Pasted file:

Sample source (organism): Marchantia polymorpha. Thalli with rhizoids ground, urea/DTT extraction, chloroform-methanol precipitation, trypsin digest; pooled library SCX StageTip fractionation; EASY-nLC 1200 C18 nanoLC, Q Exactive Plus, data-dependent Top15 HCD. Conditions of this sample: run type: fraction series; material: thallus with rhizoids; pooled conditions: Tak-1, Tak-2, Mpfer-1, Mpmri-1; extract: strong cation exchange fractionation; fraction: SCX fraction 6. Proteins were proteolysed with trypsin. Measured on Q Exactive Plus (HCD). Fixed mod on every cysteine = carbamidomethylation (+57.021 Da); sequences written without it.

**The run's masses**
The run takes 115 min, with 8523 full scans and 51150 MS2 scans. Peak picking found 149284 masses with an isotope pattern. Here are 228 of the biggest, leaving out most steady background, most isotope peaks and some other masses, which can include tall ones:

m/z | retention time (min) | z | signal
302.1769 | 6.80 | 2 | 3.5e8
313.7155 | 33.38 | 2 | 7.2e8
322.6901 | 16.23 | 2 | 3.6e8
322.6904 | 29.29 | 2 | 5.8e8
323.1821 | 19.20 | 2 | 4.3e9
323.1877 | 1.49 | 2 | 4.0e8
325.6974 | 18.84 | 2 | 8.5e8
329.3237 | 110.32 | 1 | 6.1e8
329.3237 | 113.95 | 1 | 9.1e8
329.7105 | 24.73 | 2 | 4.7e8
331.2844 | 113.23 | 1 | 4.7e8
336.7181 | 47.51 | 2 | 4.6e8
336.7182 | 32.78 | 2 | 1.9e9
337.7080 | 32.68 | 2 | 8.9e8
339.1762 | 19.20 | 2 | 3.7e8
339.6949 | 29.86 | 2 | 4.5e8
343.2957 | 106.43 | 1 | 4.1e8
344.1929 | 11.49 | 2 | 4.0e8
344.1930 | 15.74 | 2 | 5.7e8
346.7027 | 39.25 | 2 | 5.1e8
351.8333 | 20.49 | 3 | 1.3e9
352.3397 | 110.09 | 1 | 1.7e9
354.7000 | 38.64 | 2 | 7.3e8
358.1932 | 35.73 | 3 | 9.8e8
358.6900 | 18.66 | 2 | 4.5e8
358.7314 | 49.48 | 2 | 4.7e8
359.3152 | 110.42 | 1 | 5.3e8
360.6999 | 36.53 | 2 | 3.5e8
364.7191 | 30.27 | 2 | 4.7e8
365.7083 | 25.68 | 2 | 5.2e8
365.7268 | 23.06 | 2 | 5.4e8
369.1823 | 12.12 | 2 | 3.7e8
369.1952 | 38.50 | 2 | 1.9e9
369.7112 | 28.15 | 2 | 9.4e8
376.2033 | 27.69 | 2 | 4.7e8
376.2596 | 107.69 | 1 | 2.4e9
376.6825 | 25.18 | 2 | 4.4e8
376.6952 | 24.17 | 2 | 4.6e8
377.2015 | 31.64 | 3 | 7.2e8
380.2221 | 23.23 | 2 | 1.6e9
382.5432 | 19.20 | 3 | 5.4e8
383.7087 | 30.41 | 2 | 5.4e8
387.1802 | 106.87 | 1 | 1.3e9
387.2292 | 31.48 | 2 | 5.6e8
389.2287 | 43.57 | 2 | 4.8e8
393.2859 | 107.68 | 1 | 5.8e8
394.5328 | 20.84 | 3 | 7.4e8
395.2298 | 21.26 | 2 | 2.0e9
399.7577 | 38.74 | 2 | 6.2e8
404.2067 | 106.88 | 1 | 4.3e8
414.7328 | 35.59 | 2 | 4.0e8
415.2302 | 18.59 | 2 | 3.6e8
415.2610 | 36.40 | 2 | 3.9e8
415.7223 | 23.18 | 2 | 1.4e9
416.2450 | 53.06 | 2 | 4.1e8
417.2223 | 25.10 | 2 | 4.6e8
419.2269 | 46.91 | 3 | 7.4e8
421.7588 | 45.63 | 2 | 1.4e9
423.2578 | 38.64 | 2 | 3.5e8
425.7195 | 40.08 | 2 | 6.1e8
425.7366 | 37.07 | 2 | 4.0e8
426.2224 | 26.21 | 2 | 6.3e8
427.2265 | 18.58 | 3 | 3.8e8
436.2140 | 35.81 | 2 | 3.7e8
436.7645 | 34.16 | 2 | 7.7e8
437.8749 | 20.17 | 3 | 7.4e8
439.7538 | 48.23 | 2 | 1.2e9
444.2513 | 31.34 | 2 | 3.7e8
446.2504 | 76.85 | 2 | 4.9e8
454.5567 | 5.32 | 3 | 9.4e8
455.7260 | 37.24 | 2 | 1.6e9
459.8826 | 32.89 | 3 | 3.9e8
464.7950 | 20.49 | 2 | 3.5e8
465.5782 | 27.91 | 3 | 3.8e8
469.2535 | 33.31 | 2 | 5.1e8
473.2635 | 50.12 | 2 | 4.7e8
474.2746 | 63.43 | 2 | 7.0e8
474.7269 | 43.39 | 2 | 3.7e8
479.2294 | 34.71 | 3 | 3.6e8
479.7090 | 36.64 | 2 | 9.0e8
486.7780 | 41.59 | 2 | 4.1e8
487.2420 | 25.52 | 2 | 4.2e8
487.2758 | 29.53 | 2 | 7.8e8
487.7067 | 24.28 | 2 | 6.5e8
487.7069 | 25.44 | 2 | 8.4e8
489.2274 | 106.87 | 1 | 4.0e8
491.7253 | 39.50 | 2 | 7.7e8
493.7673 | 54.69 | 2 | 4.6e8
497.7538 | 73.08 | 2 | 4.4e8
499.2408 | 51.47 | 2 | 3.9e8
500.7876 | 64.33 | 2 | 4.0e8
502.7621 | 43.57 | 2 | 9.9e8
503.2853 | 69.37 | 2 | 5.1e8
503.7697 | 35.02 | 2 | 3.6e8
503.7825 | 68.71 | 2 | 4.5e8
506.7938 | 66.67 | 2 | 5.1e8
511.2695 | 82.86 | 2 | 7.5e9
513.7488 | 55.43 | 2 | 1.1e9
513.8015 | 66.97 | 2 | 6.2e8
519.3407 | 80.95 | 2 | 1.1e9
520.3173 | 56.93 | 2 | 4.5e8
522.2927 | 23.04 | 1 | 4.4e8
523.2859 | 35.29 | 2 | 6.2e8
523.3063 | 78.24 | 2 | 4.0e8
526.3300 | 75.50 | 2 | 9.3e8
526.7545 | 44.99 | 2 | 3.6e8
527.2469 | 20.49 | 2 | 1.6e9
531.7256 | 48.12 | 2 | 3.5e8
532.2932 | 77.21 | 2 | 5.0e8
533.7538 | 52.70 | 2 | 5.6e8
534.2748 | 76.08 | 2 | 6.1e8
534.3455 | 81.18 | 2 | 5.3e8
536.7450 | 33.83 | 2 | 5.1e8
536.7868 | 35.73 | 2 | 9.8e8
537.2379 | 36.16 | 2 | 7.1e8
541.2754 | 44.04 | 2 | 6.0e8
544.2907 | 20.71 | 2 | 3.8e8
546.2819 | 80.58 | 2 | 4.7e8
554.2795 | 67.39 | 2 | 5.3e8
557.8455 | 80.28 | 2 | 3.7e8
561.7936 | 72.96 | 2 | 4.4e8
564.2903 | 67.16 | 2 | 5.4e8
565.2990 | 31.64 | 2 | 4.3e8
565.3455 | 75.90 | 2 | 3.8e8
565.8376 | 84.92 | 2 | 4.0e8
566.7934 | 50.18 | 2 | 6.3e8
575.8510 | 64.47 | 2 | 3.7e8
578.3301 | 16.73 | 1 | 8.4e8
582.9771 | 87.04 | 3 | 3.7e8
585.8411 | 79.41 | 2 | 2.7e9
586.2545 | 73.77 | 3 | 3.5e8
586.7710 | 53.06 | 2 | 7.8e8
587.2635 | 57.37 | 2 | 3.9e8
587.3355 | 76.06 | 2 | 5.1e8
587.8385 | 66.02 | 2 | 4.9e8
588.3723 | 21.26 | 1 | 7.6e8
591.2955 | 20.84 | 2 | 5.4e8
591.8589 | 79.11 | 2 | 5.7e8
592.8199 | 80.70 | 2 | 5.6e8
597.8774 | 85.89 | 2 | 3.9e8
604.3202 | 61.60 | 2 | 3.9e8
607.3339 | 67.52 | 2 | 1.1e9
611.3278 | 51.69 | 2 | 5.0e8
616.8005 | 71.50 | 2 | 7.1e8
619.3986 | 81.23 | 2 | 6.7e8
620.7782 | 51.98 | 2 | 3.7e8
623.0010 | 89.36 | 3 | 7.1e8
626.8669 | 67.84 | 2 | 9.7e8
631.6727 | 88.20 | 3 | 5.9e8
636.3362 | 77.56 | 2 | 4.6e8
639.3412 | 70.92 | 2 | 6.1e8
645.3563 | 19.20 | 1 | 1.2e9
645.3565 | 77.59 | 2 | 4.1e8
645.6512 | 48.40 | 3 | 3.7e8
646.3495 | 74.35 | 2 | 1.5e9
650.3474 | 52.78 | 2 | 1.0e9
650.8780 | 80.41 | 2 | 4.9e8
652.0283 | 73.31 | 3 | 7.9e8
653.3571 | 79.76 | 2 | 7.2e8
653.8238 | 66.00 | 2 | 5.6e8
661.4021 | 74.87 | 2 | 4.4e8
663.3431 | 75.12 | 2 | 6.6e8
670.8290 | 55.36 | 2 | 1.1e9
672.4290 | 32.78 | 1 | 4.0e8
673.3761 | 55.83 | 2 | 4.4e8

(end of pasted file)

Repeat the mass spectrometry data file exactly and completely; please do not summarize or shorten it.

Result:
Sample source (organism): Marchantia polymorpha. Thalli with rhizoids ground, urea/DTT extraction, chloroform-methanol precipitation, trypsin digest; pooled library SCX StageTip fractionation; EASY-nLC 1200 C18 nanoLC, Q Exactive Plus, data-dependent Top15 HCD. Conditions of this sample: run type: fraction series; material: thallus with rhizoids; pooled conditions: Tak-1, Tak-2, Mpfer-1, Mpmri-1; extract: strong cation exchange fractionation; fraction: SCX fraction 6. Proteins were proteolysed with trypsin. Measured on Q Exactive Plus (HCD). Fixed mod on every cysteine = carbamidomethylation (+57.021 Da); sequences written without it.

**The run's masses**
The run takes 115 min, with 8523 full scans and 51150 MS2 scans. Peak picking found 149284 masses with an isotope pattern. Here are 228 of the biggest, leaving out most steady background, most isotope peaks and some other masses, which can include tall ones:

m/z | retention time (min) | z | signal
302.1769 | 6.80 | 2 | 3.5e8
313.7155 | 33.38 | 2 | 7.2e8
322.6901 | 16.23 | 2 | 3.6e8
322.6904 | 29.29 | 2 | 5.8e8
323.1821 | 19.20 | 2 | 4.3e9
323.1877 | 1.49 | 2 | 4.0e8
325.6974 | 18.84 | 2 | 8.5e8
329.3237 | 110.32 | 1 | 6.1e8
329.3237 | 113.95 | 1 | 9.1e8
329.7105 | 24.73 | 2 | 4.7e8
331.2844 | 113.23 | 1 | 4.7e8
336.7181 | 47.51 | 2 | 4.6e8
336.7182 | 32.78 | 2 | 1.9e9
337.7080 | 32.68 | 2 | 8.9e8
339.1762 | 19.20 | 2 | 3.7e8
339.6949 | 29.86 | 2 | 4.5e8
343.2957 | 106.43 | 1 | 4.1e8
344.1929 | 11.49 | 2 | 4.0e8
344.1930 | 15.74 | 2 | 5.7e8
346.7027 | 39.25 | 2 | 5.1e8
351.8333 | 20.49 | 3 | 1.3e9
352.3397 | 110.09 | 1 | 1.7e9
354.7000 | 38.64 | 2 | 7.3e8
358.1932 | 35.73 | 3 | 9.8e8
358.6900 | 18.66 | 2 | 4.5e8
358.7314 | 49.48 | 2 | 4.7e8
359.3152 | 110.42 | 1 | 5.3e8
360.6999 | 36.53 | 2 | 3.5e8
364.7191 | 30.27 | 2 | 4.7e8
365.7083 | 25.68 | 2 | 5.2e8
365.7268 | 23.06 | 2 | 5.4e8
369.1823 | 12.12 | 2 | 3.7e8
369.1952 | 38.50 | 2 | 1.9e9
369.7112 | 28.15 | 2 | 9.4e8
376.2033 | 27.69 | 2 | 4.7e8
376.2596 | 107.69 | 1 | 2.4e9
376.6825 | 25.18 | 2 | 4.4e8
376.6952 | 24.17 | 2 | 4.6e8
377.2015 | 31.64 | 3 | 7.2e8
380.2221 | 23.23 | 2 | 1.6e9
382.5432 | 19.20 | 3 | 5.4e8
383.7087 | 30.41 | 2 | 5.4e8
387.1802 | 106.87 | 1 | 1.3e9
387.2292 | 31.48 | 2 | 5.6e8
389.2287 | 43.57 | 2 | 4.8e8
393.2859 | 107.68 | 1 | 5.8e8
394.5328 | 20.84 | 3 | 7.4e8
395.2298 | 21.26 | 2 | 2.0e9
399.7577 | 38.74 | 2 | 6.2e8
404.2067 | 106.88 | 1 | 4.3e8
414.7328 | 35.59 | 2 | 4.0e8
415.2302 | 18.59 | 2 | 3.6e8
415.2610 | 36.40 | 2 | 3.9e8
415.7223 | 23.18 | 2 | 1.4e9
416.2450 | 53.06 | 2 | 4.1e8
417.2223 | 25.10 | 2 | 4.6e8
419.2269 | 46.91 | 3 | 7.4e8
421.7588 | 45.63 | 2 | 1.4e9
423.2578 | 38.64 | 2 | 3.5e8
425.7195 | 40.08 | 2 | 6.1e8
425.7366 | 37.07 | 2 | 4.0e8
426.2224 | 26.21 | 2 | 6.3e8
427.2265 | 18.58 | 3 | 3.8e8
436.2140 | 35.81 | 2 | 3.7e8
436.7645 | 34.16 | 2 | 7.7e8
437.8749 | 20.17 | 3 | 7.4e8
439.7538 | 48.23 | 2 | 1.2e9
444.2513 | 31.34 | 2 | 3.7e8
446.2504 | 76.85 | 2 | 4.9e8
454.5567 | 5.32 | 3 | 9.4e8
455.7260 | 37.24 | 2 | 1.6e9
459.8826 | 32.89 | 3 | 3.9e8
464.7950 | 20.49 | 2 | 3.5e8
465.5782 | 27.91 | 3 | 3.8e8
469.2535 | 33.31 | 2 | 5.1e8
473.2635 | 50.12 | 2 | 4.7e8
474.2746 | 63.43 | 2 | 7.0e8
474.7269 | 43.39 | 2 | 3.7e8
479.2294 | 34.71 | 3 | 3.6e8
479.7090 | 36.64 | 2 | 9.0e8
486.7780 | 41.59 | 2 | 4.1e8
487.2420 | 25.52 | 2 | 4.2e8
487.2758 | 29.53 | 2 | 7.8e8
487.7067 | 24.28 | 2 | 6.5e8
487.7069 | 25.44 | 2 | 8.4e8
489.2274 | 106.87 | 1 | 4.0e8
491.7253 | 39.50 | 2 | 7.7e8
493.7673 | 54.69 | 2 | 4.6e8
497.7538 | 73.08 | 2 | 4.4e8
499.2408 | 51.47 | 2 | 3.9e8
500.7876 | 64.33 | 2 | 4.0e8
502.7621 | 43.57 | 2 | 9.9e8
503.2853 | 69.37 | 2 | 5.1e8
503.7697 | 35.02 | 2 | 3.6e8
503.7825 | 68.71 | 2 | 4.5e8
506.7938 | 66.67 | 2 | 5.1e8
511.2695 | 82.86 | 2 | 7.5e9
513.7488 | 55.43 | 2 | 1.1e9
513.8015 | 66.97 | 2 | 6.2e8
519.3407 | 80.95 | 2 | 1.1e9
520.3173 | 56.93 | 2 | 4.5e8
522.2927 | 23.04 | 1 | 4.4e8
523.2859 | 35.29 | 2 | 6.2e8
523.3063 | 78.24 | 2 | 4.0e8
526.3300 | 75.50 | 2 | 9.3e8
526.7545 | 44.99 | 2 | 3.6e8
527.2469 | 20.49 | 2 | 1.6e9
531.7256 | 48.12 | 2 | 3.5e8
532.2932 | 77.21 | 2 | 5.0e8
533.7538 | 52.70 | 2 | 5.6e8
534.2748 | 76.08 | 2 | 6.1e8
534.3455 | 81.18 | 2 | 5.3e8
536.7450 | 33.83 | 2 | 5.1e8
536.7868 | 35.73 | 2 | 9.8e8
537.2379 | 36.16 | 2 | 7.1e8
541.2754 | 44.04 | 2 | 6.0e8
544.2907 | 20.71 | 2 | 3.8e8
546.2819 | 80.58 | 2 | 4.7e8
554.2795 | 67.39 | 2 | 5.3e8
557.8455 | 80.28 | 2 | 3.7e8
561.7936 | 72.96 | 2 | 4.4e8
564.2903 | 67.16 | 2 | 5.4e8
565.2990 | 31.64 | 2 | 4.3e8
565.3455 | 75.90 | 2 | 3.8e8
565.8376 | 84.92 | 2 | 4.0e8
566.7934 | 50.18 | 2 | 6.3e8
575.8510 | 64.47 | 2 | 3.7e8
578.3301 | 16.73 | 1 | 8.4e8
582.9771 | 87.04 | 3 | 3.7e8
585.8411 | 79.41 | 2 | 2.7e9
586.2545 | 73.77 | 3 | 3.5e8
586.7710 | 53.06 | 2 | 7.8e8
587.2635 | 57.37 | 2 | 3.9e8
587.3355 | 76.06 | 2 | 5.1e8
587.8385 | 66.02 | 2 | 4.9e8
588.3723 | 21.26 | 1 | 7.6e8
591.2955 | 20.84 | 2 | 5.4e8
591.8589 | 79.11 | 2 | 5.7e8
592.8199 | 80.70 | 2 | 5.6e8
597.8774 | 85.89 | 2 | 3.9e8
604.3202 | 61.60 | 2 | 3.9e8
607.3339 | 67.52 | 2 | 1.1e9
611.3278 | 51.69 | 2 | 5.0e8
616.8005 | 71.50 | 2 | 7.1e8
619.3986 | 81.23 | 2 | 6.7e8
620.7782 | 51.98 | 2 | 3.7e8
623.0010 | 89.36 | 3 | 7.1e8
626.8669 | 67.84 | 2 | 9.7e8
631.6727 | 88.20 | 3 | 5.9e8
636.3362 | 77.56 | 2 | 4.6e8
639.3412 | 70.92 | 2 | 6.1e8
645.3563 | 19.20 | 1 | 1.2e9
645.3565 | 77.59 | 2 | 4.1e8
645.6512 | 48.40 | 3 | 3.7e8
646.3495 | 74.35 | 2 | 1.5e9
650.3474 | 52.78 | 2 | 1.0e9
650.8780 | 80.41 | 2 | 4.9e8
652.0283 | 73.31 | 3 | 7.9e8
653.3571 | 79.76 | 2 | 7.2e8
653.8238 | 66.00 | 2 | 5.6e8
661.4021 | 74.87 | 2 | 4.4e8
663.3431 | 75.12 | 2 | 6.6e8
670.8290 | 55.36 | 2 | 1.1e9
672.4290 | 32.78 | 1 | 4.0e8
673.3761 | 55.83 | 2 | 4.4e8